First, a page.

Go roaming in Volterra
The haunting Volterra makes a solid place to hang your hat each night during your Val di Cecina tour. Twilight fans will recognize this walled town as the setting of a crucial scene between Bella and Edward.
We recommend roaming the landscape, either by following the path of the “Glampires”, or by starting at the Balze famous cliffs, created by a phenomenon of soil erosion, essentially destroying town’s largest necropolis. The view is wild and arresting, but comes at a price: the erosion has diminished a precious 11th century Camaldolite Abbey, in addition to most of the tombs.
Get back into town and take a look at one of the area’s most precious pieces of heritage, its tradition of alabaster craftsmanship, evident on nearly every street corner as you wind your way through artisan botteghe and appealing shop windows. Dating from as far back as the Etruscan period and extending to the present day, this art form stays rooted in the region in every step, from stone excavation to artistic manipulation and product marketing. Each of these phases is explored in the Alabaster Ecomuseum, housed in the Minucci medieval home and tower.
Wind down your day in Volterra with a leap back in time: just beyond the Porta Fiorentina is one of Italy’s best-preserved Roman theatres, only discovered in the 1950s during excavations. It dates to the Imperial Age but was abandoned at the end of the third century CE. You’ll breathe in history as soon as you set foot here.
Feel the energy in the Val di Cecina highlands
To get a sense of the territory, think like a scientist! The Val di Cecina is dense with geothermal productivity, a phenomenon that’s explored in Larderello’s Geothermal Museum. Housed on the ground floor of the Palazzo de’ Larderel - named after the French-Livornese industrialist François Jacques Larderel, a pioneer in the field - this is a one-of-a-kind, multimedia museum. Explore the origins of geothermal energy, learn how drilling and electrical plants work, see the thermal springs or schedule a separate visit to a geyser or a geothermal-electrical plant. Even if science isn’t your forte, the kid-friendly guided tours are family favorites (booking required via email@example.com) and the space makes a solid introduction to the area.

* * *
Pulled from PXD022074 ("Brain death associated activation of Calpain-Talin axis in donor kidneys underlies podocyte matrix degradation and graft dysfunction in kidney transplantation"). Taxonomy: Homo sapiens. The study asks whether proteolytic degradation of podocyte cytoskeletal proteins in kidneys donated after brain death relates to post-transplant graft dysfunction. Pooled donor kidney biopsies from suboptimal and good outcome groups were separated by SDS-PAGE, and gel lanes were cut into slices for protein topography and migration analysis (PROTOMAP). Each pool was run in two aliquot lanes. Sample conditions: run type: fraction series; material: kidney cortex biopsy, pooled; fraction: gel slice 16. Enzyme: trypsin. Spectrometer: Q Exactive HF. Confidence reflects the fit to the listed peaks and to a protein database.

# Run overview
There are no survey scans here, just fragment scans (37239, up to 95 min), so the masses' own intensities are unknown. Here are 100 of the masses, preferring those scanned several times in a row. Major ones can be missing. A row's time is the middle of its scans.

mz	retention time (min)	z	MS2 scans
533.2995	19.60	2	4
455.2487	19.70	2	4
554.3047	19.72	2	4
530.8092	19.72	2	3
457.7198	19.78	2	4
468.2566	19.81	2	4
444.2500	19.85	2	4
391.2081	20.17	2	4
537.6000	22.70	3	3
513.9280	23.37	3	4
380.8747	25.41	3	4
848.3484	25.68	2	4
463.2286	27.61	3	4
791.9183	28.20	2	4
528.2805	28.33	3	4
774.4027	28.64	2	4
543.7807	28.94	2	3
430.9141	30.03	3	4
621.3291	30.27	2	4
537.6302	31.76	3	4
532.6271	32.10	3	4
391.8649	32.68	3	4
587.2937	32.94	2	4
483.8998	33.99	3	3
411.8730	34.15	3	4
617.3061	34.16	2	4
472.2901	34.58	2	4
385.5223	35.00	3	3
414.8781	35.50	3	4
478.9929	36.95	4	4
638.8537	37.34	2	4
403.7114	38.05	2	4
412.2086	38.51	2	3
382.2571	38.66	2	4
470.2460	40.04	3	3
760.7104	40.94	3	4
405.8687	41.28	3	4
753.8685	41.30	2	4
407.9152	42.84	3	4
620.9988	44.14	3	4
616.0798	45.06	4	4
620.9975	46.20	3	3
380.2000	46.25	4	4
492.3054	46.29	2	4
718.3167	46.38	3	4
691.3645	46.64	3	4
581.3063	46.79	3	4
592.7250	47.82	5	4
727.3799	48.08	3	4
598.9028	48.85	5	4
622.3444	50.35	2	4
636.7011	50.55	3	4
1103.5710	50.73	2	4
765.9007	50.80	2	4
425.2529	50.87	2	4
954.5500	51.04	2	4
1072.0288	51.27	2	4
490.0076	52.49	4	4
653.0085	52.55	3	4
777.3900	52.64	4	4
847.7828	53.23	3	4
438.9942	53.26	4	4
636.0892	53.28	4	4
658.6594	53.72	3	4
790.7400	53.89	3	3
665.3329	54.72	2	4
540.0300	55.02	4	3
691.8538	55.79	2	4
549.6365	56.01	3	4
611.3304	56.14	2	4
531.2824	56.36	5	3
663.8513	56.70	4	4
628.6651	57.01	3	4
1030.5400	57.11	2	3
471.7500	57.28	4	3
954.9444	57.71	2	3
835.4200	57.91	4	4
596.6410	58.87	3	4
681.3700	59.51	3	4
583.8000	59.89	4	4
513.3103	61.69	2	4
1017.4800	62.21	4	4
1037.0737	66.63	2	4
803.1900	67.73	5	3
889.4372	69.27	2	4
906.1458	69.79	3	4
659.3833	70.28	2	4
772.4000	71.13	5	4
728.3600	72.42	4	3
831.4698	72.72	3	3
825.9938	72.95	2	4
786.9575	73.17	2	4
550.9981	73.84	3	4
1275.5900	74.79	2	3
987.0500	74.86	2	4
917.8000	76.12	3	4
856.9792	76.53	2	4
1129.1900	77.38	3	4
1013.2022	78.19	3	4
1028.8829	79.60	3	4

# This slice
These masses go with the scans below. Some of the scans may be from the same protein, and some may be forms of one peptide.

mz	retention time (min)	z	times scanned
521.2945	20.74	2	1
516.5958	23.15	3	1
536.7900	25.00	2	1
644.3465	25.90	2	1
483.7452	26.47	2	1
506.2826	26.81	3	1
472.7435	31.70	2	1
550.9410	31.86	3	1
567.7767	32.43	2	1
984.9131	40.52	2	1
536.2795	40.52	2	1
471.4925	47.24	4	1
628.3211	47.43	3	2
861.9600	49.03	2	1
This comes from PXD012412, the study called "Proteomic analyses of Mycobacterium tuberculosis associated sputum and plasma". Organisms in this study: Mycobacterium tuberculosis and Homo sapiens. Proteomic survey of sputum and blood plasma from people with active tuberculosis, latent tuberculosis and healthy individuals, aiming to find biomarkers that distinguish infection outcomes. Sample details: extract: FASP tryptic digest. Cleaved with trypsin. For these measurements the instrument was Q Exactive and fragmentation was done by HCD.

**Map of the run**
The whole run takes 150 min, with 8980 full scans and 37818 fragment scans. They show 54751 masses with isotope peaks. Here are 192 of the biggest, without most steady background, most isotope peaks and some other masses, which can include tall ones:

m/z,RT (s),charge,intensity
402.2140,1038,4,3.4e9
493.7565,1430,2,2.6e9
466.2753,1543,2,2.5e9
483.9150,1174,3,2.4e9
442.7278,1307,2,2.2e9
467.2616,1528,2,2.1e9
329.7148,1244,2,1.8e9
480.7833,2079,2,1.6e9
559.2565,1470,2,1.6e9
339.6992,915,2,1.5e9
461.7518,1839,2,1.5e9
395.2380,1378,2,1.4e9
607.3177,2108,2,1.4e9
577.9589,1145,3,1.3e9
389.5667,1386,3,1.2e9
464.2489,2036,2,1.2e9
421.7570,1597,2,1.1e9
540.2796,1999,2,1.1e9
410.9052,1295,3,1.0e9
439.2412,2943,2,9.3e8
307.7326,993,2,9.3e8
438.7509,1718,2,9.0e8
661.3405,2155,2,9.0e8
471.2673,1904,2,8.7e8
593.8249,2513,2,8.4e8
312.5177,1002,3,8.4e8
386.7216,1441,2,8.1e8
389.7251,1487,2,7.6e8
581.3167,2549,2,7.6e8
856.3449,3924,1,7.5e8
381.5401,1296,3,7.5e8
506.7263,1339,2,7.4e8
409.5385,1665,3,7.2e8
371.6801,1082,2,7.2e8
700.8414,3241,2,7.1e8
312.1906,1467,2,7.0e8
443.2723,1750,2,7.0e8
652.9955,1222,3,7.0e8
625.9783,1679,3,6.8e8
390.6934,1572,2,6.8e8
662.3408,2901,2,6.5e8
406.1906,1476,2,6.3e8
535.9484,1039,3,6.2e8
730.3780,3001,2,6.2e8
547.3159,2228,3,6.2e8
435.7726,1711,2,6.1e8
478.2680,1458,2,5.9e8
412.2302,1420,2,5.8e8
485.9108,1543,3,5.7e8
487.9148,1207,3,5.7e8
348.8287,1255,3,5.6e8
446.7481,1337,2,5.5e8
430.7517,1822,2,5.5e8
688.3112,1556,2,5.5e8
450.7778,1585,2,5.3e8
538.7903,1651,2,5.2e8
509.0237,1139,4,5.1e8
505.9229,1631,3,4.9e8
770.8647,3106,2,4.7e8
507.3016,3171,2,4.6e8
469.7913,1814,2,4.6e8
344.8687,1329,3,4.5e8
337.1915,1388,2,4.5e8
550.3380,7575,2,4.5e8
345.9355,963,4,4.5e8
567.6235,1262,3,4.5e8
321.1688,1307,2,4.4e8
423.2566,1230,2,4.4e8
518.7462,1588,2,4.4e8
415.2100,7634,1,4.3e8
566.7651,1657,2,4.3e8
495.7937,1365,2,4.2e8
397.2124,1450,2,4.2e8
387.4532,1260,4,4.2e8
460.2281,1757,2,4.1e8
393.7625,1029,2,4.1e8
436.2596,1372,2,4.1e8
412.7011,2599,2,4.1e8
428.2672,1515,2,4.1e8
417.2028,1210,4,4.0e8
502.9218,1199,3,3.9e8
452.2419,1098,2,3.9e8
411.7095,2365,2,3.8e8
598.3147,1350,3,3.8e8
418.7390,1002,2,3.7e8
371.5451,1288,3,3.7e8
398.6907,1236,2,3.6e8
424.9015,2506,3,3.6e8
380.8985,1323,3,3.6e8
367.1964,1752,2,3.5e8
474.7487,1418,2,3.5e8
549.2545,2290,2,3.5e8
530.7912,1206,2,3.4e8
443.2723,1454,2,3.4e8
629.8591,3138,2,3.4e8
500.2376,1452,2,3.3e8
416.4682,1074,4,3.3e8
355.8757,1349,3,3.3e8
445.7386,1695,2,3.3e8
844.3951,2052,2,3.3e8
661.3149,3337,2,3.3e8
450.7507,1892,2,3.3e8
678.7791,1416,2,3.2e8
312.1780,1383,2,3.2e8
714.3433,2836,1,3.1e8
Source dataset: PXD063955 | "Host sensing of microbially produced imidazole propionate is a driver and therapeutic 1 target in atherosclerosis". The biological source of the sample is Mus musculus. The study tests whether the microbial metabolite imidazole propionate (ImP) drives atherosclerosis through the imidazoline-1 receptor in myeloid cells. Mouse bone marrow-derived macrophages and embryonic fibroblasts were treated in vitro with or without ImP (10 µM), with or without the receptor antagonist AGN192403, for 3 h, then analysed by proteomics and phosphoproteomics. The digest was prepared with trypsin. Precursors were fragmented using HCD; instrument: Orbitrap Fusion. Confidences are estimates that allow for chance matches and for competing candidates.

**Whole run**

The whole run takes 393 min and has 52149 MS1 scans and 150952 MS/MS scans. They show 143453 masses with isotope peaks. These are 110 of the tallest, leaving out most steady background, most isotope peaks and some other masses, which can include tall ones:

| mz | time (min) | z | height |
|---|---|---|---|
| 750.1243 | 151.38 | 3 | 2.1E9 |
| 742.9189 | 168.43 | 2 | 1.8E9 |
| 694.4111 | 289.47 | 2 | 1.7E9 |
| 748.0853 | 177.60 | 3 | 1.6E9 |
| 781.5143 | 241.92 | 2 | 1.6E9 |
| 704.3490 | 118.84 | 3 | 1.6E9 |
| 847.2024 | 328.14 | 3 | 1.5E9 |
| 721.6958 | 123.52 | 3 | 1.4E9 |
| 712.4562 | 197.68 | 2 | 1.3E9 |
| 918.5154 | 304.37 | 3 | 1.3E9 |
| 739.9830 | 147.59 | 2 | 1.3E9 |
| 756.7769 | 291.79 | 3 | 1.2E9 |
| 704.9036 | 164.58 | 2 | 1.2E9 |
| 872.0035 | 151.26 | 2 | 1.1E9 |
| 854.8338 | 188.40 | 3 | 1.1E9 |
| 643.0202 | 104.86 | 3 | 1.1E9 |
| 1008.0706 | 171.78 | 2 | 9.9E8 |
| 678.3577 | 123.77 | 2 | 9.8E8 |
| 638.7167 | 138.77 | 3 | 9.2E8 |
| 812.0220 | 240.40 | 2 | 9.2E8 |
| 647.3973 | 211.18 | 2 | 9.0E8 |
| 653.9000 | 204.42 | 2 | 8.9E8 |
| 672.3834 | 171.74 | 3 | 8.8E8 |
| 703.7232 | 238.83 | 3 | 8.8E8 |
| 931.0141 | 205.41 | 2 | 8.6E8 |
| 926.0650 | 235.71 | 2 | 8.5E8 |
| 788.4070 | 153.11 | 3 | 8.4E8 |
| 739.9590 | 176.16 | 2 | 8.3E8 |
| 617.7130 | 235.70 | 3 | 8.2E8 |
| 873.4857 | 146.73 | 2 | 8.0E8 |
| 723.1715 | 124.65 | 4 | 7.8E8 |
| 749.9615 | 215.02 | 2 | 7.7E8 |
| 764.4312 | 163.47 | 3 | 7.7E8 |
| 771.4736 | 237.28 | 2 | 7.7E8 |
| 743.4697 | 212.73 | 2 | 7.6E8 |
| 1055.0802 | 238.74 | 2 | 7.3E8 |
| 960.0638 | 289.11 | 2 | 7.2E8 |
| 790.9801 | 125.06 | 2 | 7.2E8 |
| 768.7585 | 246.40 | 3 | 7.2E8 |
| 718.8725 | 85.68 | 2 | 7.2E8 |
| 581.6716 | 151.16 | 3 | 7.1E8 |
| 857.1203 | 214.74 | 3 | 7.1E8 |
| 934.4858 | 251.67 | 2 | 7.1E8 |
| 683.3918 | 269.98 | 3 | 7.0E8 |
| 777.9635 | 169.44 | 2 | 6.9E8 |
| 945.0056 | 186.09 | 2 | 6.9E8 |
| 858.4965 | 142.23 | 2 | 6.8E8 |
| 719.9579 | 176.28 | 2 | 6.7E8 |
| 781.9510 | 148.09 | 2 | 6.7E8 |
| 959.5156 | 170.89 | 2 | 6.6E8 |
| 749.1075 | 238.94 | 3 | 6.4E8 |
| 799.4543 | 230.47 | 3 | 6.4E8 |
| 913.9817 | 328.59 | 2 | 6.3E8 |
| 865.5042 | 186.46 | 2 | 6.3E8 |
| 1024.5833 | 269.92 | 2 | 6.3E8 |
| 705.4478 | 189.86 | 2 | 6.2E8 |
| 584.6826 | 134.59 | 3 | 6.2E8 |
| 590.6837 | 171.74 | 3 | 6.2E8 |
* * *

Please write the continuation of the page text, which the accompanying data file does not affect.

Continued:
Larderello, after all, is part of the sinister-sounding “Devil’s Valley” - a nickname earned more for its bubbling bodies of water than its (nonexistent) burning condemned! However, the road to hell from here isn’t all that long: Dante Alighieri is believed to have taken inspiration from this landscape for his Inferno passages in the Divine Comedy.
If you have extra time, make the half-hour drive to the always-open Geothermal Natural Park Biancane, found along the Strada Provinciale Bagnolo, a prime place to observe the natural phenomena you will have learned about at the museum.
Montecatini Val di Cecina and Montegemoli
Round out your tour by exploring two of Volterra’s small but scene-stealing surrounding towns: Montecatini Val di Cecina and Montegemoli, both within an easy drive.
The former is famous for its long history of copper mining, which dates back to its early days as an Etruscan settlement. Its Caporciano mine, located about 1 kilometer outside the center of Montecatini Val di Cecina, grew into Europe’s largest mine by the 1800s, before its closure at the turn of the century. The copper-curious can still stop by, as the space has been converted into a museum. Not to be missed is the Alfredo shaft, a key piece of the mining process which reached a depth of 315 meters.
If your interests are more artistic and architectural, stop by the main church of Montecatini Val di Cecina, dedicated to Saint Biagio and built in the 14th century. Curiosities inside include traces of 15th century frescoes painted by an unknown Sienese hand, as well as two terracotta sculptures attributed to the Della Robbia brothers. Local legend says that the Madonna statue opposite the entrance was found in a field below the nearby Camporciano hill.
The tiny Montegemoli, a fraction of Pomarance, is a fun stop for food history fans, as it’s best known for being home to pane di Montegemoli, a famed type of Tuscan bread baked in a wood-fired oven. But its intrigue mostly lies in its neatly preserved medieval character, right down to the former defensive tower of the old castle.